Empty building, extra billing?
City considers charging fee for fighting fires at vacant properties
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Hey there, time traveller!
This article was published 02/07/2022 (266 days ago), so information in it may no longer be current.
Owners of vacant buildings that catch fire could in the future be billed for efforts to battle those blazes.
The City of Winnipeg is studying the idea of charging a fee to those who own the empty structures to help cover the cost of extinguishing such blazes. The early discussions have not yet shaped a firm proposal on how that might be done.
Winnipeg Fire Paramedic Service officials said such a fee could cost an owner $10,000 or more per fire at a vacant home, if the service seeks council approval of the option. It cautioned that early estimate is based on existing city fees, noting exact circumstances for when it could apply have yet to be determined.
“We are looking at some options around cost recovery for fires involving vacant buildings that meet certain criteria,” said WFPS Chief Christian Schmidt, noting any changes would require council approval.
Schmidt said the city’s cost to battle fires at vacant buildings varies widely, depending on the resources required.
Concerns vacant buildings are especially vulnerable to fires have led several cities across Canada to begin exploring the idea of charging the owners after such structures are set on fire, said Scott Wilkinson, WFPS assistant chief of community risk reduction.
“It’s becoming very common to look at possible cost recovery, especially for those that are… considered problem properties… or pose a danger to the community over a period of time,” said Wilkinson.
Winnipeg has 585 registered vacant buildings (150 commercial and 435 residential), the city confirmed. WFPS responded to eight fires in vacant structures during the first three months of 2022, following 64 such blazes throughout 2021.
Wilkinson said such a fee would help ensure owners maintain and properly secure vacant buildings, which are otherwise vulnerable to arson, crime and other safety risks.
“On top of the issue of urban blight in the city, we have a lot of community risk in those areas. Unsecure, vacant buildings have people squatting in them, (so) they pose a risk to themselves. And, if there’s a fire, that building on fire can pose a risk to neighbours. And it poses a risk to our responders.”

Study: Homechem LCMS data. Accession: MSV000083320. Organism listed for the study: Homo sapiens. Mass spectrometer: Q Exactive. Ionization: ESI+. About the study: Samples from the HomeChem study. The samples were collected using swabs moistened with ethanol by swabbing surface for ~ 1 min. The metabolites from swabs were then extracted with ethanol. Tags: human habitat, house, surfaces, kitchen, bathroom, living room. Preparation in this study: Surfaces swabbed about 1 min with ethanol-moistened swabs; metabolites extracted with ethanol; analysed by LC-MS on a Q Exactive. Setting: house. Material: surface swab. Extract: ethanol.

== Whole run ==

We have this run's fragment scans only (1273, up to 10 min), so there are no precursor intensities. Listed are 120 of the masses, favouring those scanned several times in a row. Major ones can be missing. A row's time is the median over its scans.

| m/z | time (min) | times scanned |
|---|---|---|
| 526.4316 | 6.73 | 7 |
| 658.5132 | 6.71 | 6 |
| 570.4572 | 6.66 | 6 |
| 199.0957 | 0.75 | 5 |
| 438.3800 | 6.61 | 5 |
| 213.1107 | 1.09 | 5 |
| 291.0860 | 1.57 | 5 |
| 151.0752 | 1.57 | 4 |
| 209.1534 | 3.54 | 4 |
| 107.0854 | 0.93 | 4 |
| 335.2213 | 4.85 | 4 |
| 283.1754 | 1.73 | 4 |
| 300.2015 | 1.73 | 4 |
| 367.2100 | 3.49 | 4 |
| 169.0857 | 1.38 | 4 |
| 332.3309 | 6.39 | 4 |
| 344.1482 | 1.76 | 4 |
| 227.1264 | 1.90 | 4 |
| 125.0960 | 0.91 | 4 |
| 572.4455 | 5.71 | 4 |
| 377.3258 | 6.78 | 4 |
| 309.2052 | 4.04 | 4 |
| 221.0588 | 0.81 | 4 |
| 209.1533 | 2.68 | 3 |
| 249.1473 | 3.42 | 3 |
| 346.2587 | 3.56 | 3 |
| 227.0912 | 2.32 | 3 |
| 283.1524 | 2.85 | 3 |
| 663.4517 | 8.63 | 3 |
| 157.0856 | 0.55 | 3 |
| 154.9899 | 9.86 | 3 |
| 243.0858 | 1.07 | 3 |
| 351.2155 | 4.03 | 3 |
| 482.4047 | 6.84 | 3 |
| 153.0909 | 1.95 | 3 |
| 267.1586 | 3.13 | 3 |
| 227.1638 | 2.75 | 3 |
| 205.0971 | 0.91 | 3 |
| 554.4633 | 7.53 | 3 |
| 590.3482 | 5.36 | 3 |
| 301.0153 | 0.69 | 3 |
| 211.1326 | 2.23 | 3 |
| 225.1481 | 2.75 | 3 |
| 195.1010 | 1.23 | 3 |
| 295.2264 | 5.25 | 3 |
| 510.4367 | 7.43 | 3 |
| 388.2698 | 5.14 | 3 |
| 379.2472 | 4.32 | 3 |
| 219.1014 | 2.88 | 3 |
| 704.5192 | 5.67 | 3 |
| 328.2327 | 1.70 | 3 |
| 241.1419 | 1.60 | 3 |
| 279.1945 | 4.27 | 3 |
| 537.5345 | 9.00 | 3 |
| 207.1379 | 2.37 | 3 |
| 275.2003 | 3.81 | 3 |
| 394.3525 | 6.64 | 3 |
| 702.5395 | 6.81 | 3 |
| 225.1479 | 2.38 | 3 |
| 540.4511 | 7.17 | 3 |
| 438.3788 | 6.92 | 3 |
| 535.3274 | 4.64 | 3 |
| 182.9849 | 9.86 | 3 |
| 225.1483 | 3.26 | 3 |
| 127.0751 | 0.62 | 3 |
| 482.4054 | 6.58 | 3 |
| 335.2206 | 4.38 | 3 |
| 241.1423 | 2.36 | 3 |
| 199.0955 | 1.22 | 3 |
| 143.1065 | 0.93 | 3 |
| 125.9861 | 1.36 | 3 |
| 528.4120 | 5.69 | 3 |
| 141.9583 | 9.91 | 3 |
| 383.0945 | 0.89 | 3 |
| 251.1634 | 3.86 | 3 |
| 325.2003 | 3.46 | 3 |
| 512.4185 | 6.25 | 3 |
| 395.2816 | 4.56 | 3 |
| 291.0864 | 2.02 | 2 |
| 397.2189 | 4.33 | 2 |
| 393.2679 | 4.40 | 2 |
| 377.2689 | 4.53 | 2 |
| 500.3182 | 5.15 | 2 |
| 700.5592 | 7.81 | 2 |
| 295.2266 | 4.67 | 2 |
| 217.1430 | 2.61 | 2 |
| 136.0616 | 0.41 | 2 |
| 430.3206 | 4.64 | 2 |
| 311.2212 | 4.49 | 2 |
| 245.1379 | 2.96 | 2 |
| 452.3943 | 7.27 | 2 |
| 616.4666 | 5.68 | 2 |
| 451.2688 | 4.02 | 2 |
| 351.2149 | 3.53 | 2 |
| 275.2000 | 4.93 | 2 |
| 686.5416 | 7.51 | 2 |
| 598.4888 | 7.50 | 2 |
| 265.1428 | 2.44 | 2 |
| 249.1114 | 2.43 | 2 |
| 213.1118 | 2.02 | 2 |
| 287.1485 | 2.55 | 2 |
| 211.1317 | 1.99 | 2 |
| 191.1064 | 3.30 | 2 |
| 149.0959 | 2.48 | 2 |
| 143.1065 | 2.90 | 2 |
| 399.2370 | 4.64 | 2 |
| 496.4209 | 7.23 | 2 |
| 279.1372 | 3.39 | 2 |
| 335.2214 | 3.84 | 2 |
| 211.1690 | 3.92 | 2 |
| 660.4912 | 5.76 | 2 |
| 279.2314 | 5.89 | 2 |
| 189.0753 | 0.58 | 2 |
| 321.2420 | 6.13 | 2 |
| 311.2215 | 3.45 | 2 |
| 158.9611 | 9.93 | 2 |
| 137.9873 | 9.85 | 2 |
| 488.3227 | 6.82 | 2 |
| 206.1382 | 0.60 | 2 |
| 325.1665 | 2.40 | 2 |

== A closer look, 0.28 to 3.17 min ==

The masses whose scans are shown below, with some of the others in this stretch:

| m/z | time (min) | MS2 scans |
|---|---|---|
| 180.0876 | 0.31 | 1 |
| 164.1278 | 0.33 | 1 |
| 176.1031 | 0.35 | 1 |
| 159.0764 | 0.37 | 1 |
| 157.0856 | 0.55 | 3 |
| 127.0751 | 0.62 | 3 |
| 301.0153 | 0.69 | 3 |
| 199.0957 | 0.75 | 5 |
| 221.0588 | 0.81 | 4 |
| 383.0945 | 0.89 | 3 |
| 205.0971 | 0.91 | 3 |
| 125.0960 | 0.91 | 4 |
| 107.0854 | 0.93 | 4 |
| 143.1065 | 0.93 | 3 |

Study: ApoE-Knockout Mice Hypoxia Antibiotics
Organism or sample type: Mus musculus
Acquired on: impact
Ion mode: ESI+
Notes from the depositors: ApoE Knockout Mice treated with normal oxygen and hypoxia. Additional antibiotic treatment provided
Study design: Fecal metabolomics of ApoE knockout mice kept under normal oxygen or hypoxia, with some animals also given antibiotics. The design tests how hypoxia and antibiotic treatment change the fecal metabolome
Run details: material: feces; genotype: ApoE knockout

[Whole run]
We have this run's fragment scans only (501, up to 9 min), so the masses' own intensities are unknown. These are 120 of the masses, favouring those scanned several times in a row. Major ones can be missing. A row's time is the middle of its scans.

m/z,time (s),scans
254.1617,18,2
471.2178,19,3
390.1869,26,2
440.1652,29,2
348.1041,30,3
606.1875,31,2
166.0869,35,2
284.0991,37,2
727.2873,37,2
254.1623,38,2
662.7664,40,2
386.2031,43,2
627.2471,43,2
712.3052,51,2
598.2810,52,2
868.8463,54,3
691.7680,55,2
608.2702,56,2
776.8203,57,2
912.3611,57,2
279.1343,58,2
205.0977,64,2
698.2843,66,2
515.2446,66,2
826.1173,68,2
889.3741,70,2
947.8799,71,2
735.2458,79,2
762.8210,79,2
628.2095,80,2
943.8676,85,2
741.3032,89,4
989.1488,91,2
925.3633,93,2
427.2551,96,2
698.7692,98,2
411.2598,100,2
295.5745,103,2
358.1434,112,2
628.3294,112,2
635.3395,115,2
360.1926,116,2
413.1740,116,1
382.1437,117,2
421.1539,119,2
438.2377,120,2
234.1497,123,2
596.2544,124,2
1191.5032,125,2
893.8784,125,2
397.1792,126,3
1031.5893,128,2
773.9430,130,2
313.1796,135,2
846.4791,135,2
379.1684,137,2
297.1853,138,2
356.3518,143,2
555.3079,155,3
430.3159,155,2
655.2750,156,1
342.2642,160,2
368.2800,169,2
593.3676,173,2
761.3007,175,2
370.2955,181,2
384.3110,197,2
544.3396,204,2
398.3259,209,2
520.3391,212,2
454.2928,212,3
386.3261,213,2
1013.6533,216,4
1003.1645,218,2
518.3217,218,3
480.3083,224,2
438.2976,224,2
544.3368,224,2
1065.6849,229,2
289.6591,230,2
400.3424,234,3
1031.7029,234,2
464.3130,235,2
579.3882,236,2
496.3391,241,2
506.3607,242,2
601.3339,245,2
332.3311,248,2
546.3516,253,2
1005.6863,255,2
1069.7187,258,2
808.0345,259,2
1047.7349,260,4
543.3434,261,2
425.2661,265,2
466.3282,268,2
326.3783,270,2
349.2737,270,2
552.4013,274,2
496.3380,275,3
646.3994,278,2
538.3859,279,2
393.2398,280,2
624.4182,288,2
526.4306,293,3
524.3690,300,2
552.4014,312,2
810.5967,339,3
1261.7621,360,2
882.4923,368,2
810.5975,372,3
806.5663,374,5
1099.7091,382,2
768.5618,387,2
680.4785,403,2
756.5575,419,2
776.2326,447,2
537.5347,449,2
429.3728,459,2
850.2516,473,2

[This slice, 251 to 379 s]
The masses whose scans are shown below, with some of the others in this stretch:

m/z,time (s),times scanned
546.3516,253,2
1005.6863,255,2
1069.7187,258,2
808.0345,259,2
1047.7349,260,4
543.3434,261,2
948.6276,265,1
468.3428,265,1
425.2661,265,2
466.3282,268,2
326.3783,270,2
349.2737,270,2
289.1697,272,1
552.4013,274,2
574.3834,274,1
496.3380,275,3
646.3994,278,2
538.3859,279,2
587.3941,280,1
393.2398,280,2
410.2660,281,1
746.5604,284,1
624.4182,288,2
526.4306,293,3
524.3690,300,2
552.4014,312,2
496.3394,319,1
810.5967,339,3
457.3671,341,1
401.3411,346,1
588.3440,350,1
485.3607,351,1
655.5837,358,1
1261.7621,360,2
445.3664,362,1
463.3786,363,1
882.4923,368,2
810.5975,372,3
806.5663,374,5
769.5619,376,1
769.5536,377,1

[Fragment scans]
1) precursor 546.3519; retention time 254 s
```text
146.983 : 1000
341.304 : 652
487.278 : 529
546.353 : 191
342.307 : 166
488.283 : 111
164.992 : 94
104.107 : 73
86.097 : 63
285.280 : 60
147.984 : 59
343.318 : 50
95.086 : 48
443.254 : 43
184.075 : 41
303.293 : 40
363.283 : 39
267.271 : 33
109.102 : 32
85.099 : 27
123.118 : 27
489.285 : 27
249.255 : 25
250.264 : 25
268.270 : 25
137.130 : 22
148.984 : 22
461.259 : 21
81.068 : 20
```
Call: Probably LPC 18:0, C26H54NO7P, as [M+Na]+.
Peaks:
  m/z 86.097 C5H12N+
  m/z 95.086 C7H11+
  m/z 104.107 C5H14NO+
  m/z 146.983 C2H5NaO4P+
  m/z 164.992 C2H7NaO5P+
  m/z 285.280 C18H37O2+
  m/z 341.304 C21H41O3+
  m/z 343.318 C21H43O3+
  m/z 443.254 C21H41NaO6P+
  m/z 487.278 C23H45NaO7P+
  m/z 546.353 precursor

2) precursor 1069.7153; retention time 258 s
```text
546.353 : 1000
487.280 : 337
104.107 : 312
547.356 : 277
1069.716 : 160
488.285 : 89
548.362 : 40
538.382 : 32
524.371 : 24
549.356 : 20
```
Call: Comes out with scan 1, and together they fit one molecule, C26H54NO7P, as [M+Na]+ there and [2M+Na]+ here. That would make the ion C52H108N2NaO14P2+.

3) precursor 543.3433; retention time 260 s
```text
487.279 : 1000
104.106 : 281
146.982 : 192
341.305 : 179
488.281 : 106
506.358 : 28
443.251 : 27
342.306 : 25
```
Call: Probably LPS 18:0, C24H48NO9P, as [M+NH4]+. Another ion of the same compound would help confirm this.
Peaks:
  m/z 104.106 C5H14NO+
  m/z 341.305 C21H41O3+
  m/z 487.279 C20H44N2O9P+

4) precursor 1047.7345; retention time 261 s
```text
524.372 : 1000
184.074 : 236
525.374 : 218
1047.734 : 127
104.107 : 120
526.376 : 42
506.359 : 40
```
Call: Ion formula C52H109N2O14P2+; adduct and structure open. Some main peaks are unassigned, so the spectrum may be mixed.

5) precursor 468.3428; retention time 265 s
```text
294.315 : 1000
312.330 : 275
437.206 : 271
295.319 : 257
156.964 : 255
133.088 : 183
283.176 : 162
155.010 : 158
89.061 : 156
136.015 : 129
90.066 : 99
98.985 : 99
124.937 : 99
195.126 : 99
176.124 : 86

Schmidt said the city has a problem property committee now studying the issue, which includes members of police, fire paramedic, bylaw enforcement, property and planning, and community services departments.
He said the group will explore the legal implications of such a change to help guide any potential plan.
If the committee concludes a fee should be imposed, it will propose the idea for a council vote as soon as this fall.
While those discussions continue, one councillor is raising his own motion to charge the owners of vacant buildings for fire responses.
Coun. Kevin Klein is seeking a report on charging vacant building owners the full cost for a city fire response, with some exceptions for blazes caused by natural disasters, arson or vehicle collisions.
Klein said he hopes that change would inspire owners to find new uses for buildings much sooner, preventing them from sitting vacant for years.
“My hope is it will entice people to actively get buildings back to life… We have far too may vacant buildings in the city of Winnipeg. It’s dangerous,” said Klein.
The councillor said he believes such changes would also hold owners accountable for maintaining their buildings.
“We’re not just protecting the owner of the one house. We have to do something to protect all residents, neighbours who live beside them and so on,” said Klein. “I think this is a reasonable approach that has accountability and also considers forces outside the owner’s power (when a fire occurs).”
Community activist Sel Burrows said he’s also convinced a crackdown is needed to deter empty buildings from being neglected.
Burrows said he recently set out to count unsecured, vacant buildings this spring and found 120 empty structures throughout Winnipeg he doesn’t believe have been registered with the city.
“We’re losing potentially livable housing in a time when we have a huge shortage of lower rental income housing,” said Burrows, adding he supports the idea of charging for fire services at vacant properties.
“If there was potential for owners of vacant housing to be held partially responsible for the costs of fighting that fire, that would be a very strong initiative for them not to leave them vacant for very long and make sure they are secured when they are vacant.”
Klein’s motion will be debated by the property and development committee on July 4.
Born and raised in Winnipeg, Joyanne loves to tell the stories of this city, especially when politics is involved. Joyanne became the city hall reporter for the Winnipeg Free Press in early 2020.